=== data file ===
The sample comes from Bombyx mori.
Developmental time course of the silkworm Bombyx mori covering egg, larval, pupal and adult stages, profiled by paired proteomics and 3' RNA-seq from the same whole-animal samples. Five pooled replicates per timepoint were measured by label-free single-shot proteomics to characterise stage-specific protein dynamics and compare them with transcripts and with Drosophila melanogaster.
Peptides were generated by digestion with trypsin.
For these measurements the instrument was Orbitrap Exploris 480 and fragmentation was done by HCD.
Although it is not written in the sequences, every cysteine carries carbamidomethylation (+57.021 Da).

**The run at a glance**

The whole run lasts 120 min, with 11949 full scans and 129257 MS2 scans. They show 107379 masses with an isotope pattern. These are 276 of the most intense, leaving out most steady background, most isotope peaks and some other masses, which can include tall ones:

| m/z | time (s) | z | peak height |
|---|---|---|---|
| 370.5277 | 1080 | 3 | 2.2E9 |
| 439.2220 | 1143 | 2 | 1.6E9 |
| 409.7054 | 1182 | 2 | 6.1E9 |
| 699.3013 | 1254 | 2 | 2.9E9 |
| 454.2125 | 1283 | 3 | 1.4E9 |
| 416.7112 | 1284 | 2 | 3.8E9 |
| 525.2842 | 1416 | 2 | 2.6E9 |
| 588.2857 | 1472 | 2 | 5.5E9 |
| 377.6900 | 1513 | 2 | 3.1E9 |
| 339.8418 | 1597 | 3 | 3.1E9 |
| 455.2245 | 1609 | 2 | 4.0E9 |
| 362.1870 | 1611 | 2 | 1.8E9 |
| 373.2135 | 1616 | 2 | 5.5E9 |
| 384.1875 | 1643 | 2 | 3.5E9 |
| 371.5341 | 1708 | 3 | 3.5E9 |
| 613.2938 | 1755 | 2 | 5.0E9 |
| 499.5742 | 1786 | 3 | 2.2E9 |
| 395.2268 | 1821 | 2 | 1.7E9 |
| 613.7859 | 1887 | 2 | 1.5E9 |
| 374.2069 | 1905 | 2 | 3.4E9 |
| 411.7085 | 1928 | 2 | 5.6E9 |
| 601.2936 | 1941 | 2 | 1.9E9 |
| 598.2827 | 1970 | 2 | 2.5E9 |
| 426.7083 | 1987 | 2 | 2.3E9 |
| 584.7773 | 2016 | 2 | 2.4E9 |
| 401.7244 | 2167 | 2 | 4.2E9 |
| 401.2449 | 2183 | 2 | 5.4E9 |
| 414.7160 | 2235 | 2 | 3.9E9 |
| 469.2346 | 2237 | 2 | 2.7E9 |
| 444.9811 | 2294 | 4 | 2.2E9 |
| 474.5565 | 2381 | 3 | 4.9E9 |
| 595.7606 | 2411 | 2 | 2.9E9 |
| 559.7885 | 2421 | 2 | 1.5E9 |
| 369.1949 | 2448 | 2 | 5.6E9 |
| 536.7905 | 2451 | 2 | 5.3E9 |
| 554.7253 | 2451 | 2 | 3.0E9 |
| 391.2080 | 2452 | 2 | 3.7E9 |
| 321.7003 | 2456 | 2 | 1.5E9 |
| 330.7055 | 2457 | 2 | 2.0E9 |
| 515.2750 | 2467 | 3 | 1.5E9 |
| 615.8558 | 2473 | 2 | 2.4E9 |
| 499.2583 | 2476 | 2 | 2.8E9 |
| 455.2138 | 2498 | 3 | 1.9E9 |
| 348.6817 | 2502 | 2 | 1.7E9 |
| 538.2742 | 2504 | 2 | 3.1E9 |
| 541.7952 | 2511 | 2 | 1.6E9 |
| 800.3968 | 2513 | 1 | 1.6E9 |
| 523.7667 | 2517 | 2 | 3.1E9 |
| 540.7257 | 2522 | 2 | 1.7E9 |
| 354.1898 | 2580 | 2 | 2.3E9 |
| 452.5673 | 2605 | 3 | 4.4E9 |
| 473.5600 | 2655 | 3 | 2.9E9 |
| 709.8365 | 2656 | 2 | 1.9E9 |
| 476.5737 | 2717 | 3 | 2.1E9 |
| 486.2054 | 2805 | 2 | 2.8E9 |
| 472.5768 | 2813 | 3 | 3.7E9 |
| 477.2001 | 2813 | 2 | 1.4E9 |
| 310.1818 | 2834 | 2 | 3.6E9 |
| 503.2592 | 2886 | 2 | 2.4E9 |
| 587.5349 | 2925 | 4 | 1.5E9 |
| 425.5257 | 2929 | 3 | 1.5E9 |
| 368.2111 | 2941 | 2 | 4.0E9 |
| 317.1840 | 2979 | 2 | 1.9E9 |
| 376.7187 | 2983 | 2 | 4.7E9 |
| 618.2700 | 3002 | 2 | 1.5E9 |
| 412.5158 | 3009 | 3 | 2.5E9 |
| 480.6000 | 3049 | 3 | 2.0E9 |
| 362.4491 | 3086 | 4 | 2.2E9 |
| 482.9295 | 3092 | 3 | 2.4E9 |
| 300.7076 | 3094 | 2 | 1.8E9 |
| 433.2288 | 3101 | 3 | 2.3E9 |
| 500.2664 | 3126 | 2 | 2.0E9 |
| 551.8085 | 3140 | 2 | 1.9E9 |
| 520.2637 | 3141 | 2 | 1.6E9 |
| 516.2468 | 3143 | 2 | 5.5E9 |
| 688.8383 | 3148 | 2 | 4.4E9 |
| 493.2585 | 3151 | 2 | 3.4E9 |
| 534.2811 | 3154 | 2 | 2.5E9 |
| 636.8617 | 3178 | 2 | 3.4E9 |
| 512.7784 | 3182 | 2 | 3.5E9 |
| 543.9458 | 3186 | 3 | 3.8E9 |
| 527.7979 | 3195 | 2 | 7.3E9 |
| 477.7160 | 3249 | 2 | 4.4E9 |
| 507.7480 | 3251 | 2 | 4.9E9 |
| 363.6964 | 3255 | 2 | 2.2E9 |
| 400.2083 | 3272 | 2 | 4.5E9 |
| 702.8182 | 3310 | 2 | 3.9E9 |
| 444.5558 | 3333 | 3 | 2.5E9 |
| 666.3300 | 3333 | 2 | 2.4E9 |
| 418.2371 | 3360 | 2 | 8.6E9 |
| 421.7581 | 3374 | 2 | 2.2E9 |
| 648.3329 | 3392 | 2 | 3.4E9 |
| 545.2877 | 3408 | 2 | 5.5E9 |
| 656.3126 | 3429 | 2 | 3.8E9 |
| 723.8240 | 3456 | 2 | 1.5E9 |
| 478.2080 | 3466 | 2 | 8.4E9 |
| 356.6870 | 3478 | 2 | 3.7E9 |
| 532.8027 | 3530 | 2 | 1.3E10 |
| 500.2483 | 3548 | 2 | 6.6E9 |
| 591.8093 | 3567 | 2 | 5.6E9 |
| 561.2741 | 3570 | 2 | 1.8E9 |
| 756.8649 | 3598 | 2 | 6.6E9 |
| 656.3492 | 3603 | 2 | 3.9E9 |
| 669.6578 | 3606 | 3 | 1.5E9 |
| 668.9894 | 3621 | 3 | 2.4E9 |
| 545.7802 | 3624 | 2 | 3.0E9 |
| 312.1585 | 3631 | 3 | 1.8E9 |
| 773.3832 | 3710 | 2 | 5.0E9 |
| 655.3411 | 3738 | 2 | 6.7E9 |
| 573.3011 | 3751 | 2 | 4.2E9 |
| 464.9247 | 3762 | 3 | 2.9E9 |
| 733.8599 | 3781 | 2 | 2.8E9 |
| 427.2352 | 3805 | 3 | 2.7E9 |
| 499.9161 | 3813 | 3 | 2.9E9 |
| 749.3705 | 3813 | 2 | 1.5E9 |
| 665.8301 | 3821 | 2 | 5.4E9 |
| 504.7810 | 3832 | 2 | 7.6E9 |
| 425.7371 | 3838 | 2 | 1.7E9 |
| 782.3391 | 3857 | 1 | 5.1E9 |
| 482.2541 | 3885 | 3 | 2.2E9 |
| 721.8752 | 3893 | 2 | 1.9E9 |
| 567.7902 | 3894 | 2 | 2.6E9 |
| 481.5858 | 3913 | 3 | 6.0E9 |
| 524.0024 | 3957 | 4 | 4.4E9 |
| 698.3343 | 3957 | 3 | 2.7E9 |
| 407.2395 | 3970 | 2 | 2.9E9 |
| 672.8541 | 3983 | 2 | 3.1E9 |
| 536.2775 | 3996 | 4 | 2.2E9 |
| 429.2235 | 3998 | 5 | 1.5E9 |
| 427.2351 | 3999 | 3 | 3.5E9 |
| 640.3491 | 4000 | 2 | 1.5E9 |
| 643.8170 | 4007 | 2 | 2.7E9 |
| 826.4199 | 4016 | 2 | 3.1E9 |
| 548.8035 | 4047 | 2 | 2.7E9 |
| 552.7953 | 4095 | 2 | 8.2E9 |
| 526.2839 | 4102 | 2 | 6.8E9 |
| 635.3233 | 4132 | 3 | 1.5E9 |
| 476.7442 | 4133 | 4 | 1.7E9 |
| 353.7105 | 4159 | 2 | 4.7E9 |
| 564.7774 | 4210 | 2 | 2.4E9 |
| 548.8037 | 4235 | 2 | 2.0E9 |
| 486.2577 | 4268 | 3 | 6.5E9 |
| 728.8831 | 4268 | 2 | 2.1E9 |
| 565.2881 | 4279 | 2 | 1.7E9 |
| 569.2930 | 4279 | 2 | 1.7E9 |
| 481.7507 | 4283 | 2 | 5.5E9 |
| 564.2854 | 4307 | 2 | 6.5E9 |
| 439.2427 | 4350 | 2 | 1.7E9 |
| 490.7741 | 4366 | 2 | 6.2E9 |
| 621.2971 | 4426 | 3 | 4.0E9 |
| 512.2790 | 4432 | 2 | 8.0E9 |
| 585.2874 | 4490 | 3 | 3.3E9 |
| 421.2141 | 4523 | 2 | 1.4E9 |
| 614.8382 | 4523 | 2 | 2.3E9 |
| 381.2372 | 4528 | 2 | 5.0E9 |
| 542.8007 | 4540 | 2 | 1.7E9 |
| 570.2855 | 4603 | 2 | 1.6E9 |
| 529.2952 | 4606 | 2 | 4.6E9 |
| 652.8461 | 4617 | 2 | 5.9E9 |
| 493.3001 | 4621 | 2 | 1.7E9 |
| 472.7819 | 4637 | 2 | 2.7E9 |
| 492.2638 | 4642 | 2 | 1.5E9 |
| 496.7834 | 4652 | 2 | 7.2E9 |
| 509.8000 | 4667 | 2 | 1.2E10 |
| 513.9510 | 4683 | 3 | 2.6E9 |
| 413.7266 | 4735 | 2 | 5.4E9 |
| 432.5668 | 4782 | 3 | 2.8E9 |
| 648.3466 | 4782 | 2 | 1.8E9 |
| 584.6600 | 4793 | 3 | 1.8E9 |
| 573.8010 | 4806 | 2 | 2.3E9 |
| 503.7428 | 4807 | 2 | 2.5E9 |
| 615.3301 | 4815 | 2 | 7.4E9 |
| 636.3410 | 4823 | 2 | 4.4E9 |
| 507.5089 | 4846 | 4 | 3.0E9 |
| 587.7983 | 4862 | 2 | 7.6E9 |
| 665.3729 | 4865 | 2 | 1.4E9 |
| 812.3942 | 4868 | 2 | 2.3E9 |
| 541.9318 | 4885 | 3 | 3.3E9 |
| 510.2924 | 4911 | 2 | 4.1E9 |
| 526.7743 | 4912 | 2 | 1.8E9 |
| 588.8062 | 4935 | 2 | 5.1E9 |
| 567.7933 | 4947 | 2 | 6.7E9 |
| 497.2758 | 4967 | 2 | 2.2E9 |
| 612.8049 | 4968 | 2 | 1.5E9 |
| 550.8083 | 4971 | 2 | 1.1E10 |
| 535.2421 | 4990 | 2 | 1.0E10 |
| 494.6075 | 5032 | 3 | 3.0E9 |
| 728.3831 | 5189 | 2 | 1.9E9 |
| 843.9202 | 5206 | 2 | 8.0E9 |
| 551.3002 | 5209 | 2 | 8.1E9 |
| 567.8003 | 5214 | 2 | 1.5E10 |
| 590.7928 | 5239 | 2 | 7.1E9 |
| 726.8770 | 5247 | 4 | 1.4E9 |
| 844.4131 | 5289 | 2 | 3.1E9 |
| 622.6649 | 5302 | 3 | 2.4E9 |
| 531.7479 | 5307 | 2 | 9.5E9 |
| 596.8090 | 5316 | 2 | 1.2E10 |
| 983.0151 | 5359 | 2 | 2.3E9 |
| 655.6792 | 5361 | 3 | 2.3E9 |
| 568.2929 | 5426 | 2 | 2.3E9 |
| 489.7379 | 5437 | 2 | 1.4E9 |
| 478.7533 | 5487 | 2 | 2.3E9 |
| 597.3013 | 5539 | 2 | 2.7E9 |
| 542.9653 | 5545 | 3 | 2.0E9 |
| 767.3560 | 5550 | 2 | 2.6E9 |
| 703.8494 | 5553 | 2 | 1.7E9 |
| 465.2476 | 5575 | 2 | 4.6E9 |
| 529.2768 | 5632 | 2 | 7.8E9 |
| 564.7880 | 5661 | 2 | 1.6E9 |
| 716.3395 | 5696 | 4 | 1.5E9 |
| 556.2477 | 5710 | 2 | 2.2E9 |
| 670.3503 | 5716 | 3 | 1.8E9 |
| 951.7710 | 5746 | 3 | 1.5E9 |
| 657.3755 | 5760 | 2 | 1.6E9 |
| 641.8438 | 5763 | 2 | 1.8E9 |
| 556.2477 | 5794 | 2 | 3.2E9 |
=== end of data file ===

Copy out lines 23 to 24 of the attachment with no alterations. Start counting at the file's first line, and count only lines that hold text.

| 384.1875 | 1643 | 2 | 3.5E9 |
| 371.5341 | 1708 | 3 | 3.5E9 |